A better test would be a direct comparison of milled fibers and silica (mixture) on a substrate and the bog mixture mentioned above. Also wood flour and silica, cotton flock and silica, etc. I think (I know) you'll find the smooth (microscopically) particulates compared to the rough/fibrous particulates just can't stand up against strain. I know of no professional using fairing compound filler materials in the their adhesive mixtures. At least not to a high percentage, though often some, just to ease finishing a bit.

    The core strips aren't being glued together with this mixture, it's just filling a void. You can use anything you want for this task, mashed potatoes will work, so long as you seal in down good with a laminate or other bonded substrate. A bulkhead, even a lightly loaded one, is a different matter and should be glued (structural filler), unless of course this too will receive a substantial laminate, in which case the core (plywood in this instance) is supported and bonded with the fabrics and the cosmetic filler just holds it until the laminate gets there.

    I'm not trying to insult you Catbuilder, it just seems you've gone into this project less then well equipped or well armed with understanding and forethought. Again on a project of this scope, planning and forethought can save hundreds of hours of effort and thousands of dollars in materials. It's not necessary to list the "interesting dilemmas" you've posed, but most could have been avoided. Of course forethought and planning just aren't the hallmarks of a back yard build, though on a project of this scale, maybe a good investment.
     
  10. CatBuilder

    CatBuilder Previous Member

    I already did that at the beginning of the build. Don't you guys remember discussing "bog frosting?" fg1inc, I know you were on that thread. I made up test samples every which way from Sunday and found that the bog frosting was a better syntactic layer than neat epoxy. Neat epoxy left too many voids between the weave.

    We're not talking about biax here, we're talking about 34oz triax. Entirely different animal.

    Why is all this coming out now? Where were you when I moved forward months ago?!?
     
  11. CatBuilder

    CatBuilder Previous Member

    I am using what my designer calls "structural bog." What the hell do you use to cove in your bulkheads?!?!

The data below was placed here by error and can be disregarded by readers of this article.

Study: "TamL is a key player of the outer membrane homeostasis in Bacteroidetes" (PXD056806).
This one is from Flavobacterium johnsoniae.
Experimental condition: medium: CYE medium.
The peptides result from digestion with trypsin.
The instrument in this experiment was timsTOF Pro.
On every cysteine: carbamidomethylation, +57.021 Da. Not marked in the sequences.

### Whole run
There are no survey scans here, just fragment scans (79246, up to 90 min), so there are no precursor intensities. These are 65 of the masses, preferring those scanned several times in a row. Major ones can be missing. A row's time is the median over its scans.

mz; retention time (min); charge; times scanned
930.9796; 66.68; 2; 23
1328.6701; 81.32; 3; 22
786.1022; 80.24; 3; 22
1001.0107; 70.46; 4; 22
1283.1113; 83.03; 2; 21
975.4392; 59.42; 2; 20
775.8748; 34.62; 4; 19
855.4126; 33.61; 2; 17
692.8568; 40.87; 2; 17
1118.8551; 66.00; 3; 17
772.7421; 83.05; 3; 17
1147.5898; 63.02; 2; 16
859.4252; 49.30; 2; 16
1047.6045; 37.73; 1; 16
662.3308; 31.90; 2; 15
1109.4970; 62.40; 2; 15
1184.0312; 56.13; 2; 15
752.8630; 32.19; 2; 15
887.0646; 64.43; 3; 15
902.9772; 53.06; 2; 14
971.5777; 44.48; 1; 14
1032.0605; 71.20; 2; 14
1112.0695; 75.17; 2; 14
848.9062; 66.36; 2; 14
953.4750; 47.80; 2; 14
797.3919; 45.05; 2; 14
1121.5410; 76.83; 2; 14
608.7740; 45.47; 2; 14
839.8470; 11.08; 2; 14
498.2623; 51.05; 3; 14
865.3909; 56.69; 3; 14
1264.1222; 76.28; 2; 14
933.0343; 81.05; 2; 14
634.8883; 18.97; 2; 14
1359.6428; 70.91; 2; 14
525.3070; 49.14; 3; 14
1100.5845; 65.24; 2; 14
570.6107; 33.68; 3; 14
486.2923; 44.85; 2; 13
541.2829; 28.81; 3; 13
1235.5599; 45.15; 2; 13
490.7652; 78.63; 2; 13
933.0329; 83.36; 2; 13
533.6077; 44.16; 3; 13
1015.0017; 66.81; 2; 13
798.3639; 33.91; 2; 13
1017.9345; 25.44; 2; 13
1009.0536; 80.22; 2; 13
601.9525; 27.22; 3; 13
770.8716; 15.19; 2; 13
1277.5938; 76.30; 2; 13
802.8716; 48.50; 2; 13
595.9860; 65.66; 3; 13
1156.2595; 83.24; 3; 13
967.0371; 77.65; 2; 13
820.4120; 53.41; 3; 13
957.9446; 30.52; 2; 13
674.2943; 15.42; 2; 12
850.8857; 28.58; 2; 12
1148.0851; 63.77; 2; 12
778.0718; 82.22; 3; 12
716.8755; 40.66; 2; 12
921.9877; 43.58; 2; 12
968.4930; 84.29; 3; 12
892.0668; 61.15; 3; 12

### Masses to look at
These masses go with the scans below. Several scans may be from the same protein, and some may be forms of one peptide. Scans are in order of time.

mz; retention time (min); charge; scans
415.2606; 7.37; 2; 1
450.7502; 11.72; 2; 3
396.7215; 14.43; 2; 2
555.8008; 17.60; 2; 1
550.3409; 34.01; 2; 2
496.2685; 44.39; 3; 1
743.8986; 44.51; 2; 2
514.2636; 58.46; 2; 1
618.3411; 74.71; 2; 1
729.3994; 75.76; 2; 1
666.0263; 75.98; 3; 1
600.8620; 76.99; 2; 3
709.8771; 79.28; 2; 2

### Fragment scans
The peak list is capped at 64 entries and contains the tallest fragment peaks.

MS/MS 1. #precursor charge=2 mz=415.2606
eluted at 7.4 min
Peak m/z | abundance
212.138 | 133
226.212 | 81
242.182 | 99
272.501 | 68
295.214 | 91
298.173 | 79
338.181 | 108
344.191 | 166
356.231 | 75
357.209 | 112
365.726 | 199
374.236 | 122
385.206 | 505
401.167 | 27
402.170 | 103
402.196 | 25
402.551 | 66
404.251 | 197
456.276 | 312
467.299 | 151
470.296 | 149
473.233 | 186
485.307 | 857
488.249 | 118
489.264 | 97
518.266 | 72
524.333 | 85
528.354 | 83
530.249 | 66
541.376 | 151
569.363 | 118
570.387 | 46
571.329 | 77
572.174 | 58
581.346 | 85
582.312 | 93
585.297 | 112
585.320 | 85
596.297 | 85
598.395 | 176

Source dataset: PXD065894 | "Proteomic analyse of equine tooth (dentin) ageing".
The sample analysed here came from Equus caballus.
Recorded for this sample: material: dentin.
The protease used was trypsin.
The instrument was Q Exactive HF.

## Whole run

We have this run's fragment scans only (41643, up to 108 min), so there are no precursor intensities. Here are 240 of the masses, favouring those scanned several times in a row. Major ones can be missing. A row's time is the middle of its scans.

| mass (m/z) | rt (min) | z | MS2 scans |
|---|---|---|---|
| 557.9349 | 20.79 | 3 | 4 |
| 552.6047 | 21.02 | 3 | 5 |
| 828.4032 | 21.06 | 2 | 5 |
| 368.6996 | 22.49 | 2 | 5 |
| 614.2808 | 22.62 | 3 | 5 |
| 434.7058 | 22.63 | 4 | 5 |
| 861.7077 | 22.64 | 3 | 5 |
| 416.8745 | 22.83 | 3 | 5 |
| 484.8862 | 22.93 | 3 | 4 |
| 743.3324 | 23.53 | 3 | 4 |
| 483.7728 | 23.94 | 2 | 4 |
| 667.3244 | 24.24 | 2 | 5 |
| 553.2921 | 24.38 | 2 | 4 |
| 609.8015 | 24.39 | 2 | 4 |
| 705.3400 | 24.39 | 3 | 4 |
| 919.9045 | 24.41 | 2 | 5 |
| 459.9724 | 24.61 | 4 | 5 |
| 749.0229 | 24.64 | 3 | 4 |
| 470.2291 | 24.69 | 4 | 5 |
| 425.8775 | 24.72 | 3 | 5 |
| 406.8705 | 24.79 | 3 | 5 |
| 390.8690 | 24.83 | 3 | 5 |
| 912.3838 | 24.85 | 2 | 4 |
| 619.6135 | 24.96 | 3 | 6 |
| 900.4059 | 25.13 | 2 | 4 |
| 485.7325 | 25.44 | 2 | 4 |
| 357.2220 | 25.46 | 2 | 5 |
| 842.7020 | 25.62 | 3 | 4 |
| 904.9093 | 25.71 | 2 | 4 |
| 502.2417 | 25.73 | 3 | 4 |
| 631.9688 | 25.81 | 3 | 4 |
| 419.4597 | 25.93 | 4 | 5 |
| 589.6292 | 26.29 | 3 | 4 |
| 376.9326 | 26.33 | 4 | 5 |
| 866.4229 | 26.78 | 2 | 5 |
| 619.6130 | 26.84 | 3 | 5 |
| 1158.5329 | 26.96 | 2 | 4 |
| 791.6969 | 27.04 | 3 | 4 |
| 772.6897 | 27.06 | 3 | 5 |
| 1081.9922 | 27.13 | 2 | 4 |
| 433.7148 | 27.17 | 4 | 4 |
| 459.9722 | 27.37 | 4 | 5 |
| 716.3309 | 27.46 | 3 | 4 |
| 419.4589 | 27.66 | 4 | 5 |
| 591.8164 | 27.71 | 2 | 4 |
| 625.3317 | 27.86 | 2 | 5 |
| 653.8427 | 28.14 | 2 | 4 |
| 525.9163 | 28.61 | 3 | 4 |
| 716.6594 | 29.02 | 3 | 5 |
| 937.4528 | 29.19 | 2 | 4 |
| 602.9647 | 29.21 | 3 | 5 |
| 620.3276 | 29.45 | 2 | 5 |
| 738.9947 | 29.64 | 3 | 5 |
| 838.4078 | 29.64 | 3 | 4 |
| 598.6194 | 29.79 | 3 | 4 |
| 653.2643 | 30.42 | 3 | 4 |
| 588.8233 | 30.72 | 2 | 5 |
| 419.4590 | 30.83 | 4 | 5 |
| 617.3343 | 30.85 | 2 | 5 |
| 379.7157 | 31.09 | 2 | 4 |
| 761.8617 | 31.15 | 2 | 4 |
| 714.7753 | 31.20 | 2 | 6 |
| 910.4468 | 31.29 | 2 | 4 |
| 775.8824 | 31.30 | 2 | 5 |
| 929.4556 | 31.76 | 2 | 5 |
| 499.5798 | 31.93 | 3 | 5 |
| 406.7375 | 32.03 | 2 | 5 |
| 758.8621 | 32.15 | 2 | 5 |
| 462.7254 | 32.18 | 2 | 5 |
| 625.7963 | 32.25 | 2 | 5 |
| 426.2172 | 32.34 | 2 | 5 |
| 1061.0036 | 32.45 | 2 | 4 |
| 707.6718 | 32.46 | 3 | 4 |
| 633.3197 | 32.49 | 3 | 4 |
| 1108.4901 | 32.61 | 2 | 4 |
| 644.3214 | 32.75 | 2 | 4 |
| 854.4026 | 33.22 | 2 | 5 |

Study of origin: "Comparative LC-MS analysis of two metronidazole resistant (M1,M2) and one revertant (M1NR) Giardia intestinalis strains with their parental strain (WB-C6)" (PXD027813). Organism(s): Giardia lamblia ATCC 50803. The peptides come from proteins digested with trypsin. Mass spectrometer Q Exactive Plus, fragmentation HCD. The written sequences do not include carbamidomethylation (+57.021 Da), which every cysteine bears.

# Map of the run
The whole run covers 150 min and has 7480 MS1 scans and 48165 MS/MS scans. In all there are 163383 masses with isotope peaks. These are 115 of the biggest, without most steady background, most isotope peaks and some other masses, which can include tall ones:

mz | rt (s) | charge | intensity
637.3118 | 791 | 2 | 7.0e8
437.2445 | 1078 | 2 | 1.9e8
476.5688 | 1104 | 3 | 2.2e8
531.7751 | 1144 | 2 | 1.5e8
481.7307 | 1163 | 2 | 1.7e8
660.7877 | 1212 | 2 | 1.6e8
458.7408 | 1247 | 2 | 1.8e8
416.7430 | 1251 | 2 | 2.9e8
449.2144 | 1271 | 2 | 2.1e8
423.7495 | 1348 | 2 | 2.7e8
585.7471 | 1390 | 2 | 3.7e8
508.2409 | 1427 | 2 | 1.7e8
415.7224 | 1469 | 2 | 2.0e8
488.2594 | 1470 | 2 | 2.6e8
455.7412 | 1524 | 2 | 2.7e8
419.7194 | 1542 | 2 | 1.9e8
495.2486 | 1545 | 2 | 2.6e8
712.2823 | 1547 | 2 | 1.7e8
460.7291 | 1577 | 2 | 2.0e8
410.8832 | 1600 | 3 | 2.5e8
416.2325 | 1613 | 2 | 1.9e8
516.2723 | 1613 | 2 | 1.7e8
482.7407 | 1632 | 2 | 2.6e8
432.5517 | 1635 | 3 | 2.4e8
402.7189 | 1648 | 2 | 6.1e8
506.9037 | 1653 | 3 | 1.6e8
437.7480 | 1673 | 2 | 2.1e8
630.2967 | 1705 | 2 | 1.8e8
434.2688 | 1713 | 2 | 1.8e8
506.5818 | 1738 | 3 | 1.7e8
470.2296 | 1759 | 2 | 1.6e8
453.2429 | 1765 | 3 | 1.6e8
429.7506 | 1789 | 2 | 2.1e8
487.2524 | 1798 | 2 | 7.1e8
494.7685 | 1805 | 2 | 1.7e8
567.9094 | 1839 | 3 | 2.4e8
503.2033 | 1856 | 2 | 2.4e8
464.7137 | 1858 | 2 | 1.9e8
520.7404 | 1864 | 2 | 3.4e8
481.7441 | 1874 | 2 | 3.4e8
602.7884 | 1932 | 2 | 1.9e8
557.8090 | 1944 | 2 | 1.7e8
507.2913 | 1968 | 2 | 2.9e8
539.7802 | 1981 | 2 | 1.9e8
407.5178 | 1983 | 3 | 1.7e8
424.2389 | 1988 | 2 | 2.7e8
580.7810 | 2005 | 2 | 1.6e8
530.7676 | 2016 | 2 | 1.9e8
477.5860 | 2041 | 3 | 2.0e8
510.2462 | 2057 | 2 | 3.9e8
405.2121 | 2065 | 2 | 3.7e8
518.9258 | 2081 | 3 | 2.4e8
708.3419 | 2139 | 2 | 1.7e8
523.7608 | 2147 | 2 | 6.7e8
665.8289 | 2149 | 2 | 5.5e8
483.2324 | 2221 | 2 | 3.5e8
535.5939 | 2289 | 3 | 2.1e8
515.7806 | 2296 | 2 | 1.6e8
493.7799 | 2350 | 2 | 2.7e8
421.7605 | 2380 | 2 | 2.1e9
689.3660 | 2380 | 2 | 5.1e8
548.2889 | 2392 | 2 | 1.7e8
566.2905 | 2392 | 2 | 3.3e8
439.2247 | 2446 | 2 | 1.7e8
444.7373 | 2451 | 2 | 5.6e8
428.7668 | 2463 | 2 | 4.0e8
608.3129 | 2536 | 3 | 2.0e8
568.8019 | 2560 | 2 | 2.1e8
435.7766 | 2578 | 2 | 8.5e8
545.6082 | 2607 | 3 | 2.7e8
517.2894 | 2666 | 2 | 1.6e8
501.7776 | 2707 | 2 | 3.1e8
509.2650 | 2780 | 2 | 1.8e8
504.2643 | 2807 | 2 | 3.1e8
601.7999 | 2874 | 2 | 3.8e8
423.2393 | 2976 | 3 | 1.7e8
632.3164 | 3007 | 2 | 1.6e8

You say you don't intend to insult me, but you say:

    "You seem to be making these sorts of "decisions" all over this build, then asking for recommendations and solutions."

    and

    "Of course forethought and planning just aren't the hallmarks of a back yard build"

    and

    " it just seems you've gone into this project less then well equipped or well armed with understanding and forethought."

    If those aren't insults, what are they? :mad:


    Where the F do you get off calling my build a "backyard?" There is no backyard about it. It's being built in a boatyard with professional builders checking in on the progress on a daily basis. You are the only person who has given me a hard time.

    This entire thread is complete BS.

    You have no idea what you're talking about. I trust Kurt Hughes over some no name designer any day. That's why he doesn't come on these forums. He says you all don't know sh*t and I'm starting to believe he's right.

    There are much more informed places online to ask questions, where people understand how to build these boats.

    I will now be posting exclusively in those areas.

    No more updates, no more questions, no more participation in this board.

    I don't need this kind of BS when I'm in the middle of a build. Just because you aren't actually doing anything right now and have all the time in the world to nit pick things apart, doesn't mean you have the right to.

    Good bye, for good and go F yourself.





     
  12. fg1inc

    fg1inc Guest

    Wow! Ok! Stick to your guns Cat, I'm sure everything will turn out fine. The only point I'd like to make is that the advice you get on this forum and all others is often bogus. We've done our own testing for 30 years now and have been surprised at the results we get versus what we've been told. When in doubt....TEST. It's easy, it's cheap, and you'll learn more than from any other source. Best of luck and fair winds to you.
     
  13. rasorinc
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    rasorinc Senior Member

    `Hi CatBuilder, just because you are angry at one person don't run from the folks who are following your build and will miss your postings. I'm the one that said lift it with a strongback and Hoyt drew out a great picture of it. You had never heard of a strongback before but it worked. A poor mans Beam. Now Par was asking questions about a product your using and questioned your judgement. OK to get angry using non-swear words but he has built more boats than you and and a dozen others and offers valuable advise. Home built, back yard built means you, a non-proffesional boat builder and are doing it with advise of others and everyone accepts advise. Par has gone out of his way to assist me by way of private messages and I greatly appreciate it. Richard, a member awhile back gave great advise also and could be quite curt in his speech though spoke english perfectly (he is german) He blew up at Jeff and now is off the forum---Our Loss. He had great personal sadness that came into his life ( lost his ex. and twin daughters in a car accicent) and went on a language spee(dirty)
    Anyway Par is a good man and likes to help and if you do not want his help that is fine but do not cut off your friends who are closely following your build and admire you for taking on such a large project. Stan
     
  14. Nurb
    Joined: Jan 2011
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    Nurb Junior Member

    Maybe toxic fumes :(
     

  15. hoytedow
    Joined: Sep 2009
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    hoytedow Wood Butcher

    Aw Cat, you don't mean it, do you? There was no malicious intent, I'm sure. Honest criticism from PAR, meant to be helpful, perhaps overly blunt. Come back, please and let us enjoy the fine progress on this fine vessel. We have all been going to school with you on this build and more than once I was shown to be wrong in my opinions.:(:(:(:confused: